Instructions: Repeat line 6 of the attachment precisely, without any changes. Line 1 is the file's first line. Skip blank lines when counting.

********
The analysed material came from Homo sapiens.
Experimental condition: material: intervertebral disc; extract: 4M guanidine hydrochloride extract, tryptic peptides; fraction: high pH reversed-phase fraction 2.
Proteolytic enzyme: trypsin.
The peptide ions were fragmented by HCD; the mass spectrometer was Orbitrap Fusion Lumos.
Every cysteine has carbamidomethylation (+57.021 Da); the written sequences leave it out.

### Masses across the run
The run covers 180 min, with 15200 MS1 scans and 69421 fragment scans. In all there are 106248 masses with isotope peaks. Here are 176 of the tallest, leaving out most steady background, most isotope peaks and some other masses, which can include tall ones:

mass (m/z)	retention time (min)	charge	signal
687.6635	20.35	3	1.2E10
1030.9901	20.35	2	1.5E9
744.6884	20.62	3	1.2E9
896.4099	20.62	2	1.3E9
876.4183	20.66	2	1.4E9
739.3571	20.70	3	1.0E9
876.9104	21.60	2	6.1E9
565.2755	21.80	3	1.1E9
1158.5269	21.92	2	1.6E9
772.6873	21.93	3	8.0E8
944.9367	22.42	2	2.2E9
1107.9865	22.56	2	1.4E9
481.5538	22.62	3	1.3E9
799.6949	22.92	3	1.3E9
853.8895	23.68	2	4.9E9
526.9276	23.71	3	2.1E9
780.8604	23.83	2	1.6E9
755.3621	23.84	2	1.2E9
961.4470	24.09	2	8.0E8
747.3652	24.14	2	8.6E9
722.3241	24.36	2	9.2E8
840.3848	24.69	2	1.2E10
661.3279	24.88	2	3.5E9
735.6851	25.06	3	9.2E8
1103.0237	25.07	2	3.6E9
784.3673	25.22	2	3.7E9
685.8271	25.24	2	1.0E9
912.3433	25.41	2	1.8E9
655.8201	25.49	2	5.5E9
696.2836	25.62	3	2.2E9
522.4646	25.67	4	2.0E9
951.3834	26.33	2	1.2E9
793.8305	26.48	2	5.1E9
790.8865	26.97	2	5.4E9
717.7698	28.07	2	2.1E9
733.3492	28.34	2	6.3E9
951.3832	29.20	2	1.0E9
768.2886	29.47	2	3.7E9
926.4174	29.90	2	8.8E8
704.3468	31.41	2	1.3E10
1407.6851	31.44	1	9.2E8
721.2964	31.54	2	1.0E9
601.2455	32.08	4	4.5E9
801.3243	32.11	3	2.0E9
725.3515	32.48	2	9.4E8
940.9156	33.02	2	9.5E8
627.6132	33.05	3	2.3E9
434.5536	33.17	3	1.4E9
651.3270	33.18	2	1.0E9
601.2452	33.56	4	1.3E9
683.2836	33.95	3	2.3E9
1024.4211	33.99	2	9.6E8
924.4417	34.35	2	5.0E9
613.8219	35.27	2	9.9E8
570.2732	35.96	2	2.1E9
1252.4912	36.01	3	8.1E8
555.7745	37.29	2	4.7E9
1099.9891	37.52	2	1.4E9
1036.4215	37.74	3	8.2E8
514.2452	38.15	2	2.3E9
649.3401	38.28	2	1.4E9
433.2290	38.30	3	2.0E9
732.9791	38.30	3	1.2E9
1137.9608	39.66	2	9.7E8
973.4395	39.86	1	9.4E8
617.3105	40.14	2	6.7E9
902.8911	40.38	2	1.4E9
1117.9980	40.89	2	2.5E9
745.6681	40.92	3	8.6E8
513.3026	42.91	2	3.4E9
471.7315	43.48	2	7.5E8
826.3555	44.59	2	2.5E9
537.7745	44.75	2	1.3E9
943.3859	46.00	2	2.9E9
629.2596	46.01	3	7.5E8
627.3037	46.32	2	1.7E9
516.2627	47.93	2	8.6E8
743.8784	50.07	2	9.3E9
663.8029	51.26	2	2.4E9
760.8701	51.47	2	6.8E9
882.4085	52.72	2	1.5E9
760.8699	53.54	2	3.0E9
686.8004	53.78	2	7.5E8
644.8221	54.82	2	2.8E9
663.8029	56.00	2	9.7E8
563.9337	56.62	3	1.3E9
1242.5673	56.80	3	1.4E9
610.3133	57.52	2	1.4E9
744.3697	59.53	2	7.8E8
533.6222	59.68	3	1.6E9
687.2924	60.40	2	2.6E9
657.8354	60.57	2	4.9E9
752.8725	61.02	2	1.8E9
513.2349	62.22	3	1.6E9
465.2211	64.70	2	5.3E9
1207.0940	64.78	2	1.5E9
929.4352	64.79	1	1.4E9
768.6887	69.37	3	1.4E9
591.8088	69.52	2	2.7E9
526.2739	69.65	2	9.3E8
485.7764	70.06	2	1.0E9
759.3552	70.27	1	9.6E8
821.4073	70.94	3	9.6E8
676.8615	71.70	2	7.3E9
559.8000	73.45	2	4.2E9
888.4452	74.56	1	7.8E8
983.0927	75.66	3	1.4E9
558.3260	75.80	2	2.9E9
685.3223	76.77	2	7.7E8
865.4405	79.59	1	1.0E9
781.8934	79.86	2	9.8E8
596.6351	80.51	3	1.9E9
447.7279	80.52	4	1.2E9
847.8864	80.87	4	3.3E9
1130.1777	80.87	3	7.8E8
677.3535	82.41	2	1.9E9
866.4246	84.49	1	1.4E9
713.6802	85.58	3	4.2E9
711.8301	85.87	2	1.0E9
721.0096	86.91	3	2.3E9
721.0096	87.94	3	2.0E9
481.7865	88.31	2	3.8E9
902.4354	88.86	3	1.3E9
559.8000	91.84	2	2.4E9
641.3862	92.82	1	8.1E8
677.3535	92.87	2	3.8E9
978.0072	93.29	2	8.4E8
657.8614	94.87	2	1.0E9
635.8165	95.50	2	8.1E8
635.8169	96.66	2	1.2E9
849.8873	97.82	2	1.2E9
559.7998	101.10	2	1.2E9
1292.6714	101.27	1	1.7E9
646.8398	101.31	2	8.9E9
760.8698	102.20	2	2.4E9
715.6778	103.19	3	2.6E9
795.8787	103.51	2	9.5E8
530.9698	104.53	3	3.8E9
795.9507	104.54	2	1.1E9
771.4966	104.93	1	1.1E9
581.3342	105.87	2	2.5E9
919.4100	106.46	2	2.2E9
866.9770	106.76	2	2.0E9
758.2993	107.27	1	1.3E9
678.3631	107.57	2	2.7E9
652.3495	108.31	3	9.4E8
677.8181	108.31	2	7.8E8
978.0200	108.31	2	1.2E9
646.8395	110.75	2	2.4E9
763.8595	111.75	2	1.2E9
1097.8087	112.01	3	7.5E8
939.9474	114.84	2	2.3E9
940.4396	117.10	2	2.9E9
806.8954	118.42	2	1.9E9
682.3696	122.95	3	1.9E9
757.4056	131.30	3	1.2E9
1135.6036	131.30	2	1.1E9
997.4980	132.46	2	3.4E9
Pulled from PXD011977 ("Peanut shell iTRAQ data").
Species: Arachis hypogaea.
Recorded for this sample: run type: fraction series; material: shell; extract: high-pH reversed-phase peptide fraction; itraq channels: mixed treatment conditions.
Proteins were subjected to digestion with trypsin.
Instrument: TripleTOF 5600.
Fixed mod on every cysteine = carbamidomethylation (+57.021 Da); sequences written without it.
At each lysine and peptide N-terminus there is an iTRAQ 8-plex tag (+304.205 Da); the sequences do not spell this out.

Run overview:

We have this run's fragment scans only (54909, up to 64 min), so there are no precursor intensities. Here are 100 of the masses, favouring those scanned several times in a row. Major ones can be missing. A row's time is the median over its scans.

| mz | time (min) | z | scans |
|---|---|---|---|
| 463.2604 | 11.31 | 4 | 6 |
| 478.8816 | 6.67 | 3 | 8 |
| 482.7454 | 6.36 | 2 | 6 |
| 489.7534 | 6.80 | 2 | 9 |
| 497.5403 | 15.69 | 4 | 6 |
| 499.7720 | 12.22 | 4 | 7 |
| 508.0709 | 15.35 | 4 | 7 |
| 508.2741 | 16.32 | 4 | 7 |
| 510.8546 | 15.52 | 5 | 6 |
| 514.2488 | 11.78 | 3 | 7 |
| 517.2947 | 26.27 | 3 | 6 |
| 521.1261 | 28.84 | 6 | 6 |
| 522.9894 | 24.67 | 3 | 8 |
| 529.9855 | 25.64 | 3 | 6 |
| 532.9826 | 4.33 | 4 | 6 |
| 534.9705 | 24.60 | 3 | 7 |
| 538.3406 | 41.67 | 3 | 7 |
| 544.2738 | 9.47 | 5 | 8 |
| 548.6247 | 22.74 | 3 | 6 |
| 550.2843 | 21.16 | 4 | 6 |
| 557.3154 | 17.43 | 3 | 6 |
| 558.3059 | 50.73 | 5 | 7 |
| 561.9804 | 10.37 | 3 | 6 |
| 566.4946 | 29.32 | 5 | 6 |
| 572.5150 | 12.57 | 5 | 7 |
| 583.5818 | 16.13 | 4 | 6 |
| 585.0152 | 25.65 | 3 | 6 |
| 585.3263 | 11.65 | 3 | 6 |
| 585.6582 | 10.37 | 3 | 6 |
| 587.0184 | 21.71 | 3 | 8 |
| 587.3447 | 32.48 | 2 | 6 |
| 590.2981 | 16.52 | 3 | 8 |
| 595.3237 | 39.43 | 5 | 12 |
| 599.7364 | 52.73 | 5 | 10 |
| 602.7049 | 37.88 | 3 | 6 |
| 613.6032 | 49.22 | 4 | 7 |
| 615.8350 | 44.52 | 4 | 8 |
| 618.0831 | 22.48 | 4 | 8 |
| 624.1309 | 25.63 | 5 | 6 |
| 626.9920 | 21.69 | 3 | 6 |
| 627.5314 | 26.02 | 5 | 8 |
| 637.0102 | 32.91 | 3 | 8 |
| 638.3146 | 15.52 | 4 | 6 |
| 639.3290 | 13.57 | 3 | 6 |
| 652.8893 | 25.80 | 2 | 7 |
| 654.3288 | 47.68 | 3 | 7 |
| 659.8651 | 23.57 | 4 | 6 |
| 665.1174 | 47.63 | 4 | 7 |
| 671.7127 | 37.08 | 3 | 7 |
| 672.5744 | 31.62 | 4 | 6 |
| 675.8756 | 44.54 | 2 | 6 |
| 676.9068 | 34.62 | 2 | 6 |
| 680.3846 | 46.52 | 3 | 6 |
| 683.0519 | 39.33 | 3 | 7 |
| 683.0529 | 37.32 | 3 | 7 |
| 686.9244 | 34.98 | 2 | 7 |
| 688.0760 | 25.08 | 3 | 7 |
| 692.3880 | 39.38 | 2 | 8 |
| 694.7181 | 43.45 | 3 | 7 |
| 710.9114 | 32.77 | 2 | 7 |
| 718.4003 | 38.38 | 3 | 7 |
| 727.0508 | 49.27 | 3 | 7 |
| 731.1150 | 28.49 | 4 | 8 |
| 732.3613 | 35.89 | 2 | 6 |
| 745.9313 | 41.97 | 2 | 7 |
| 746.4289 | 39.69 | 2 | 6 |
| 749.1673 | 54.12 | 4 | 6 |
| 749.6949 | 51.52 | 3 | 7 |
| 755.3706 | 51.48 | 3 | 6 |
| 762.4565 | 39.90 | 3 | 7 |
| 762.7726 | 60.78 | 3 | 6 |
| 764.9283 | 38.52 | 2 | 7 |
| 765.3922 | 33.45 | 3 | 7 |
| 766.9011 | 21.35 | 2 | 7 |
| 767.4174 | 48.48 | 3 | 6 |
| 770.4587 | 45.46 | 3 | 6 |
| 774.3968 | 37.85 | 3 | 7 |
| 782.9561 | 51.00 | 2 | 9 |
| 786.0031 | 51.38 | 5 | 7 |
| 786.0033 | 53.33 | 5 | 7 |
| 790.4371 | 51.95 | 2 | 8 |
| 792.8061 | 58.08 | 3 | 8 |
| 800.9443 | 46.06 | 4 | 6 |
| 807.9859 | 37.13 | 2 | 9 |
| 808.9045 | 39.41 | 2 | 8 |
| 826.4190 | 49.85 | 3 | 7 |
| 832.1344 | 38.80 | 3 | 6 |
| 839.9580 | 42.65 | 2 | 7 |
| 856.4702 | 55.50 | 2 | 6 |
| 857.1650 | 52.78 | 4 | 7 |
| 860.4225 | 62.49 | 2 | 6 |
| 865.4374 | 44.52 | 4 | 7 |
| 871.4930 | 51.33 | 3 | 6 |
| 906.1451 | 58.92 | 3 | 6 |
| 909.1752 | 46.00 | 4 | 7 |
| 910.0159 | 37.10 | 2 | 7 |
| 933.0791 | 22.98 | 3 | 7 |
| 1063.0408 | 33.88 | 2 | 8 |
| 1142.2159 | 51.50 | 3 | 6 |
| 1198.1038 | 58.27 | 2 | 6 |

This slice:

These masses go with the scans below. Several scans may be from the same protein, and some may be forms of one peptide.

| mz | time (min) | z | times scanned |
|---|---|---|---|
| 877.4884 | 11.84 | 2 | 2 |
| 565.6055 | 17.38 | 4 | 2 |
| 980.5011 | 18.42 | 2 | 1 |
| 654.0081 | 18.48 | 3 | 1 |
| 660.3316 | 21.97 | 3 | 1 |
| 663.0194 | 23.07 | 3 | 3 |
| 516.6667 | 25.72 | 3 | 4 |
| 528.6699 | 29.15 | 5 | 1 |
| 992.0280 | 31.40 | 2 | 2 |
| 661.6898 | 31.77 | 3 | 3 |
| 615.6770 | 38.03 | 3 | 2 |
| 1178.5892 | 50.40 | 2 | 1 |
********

### Masses across the run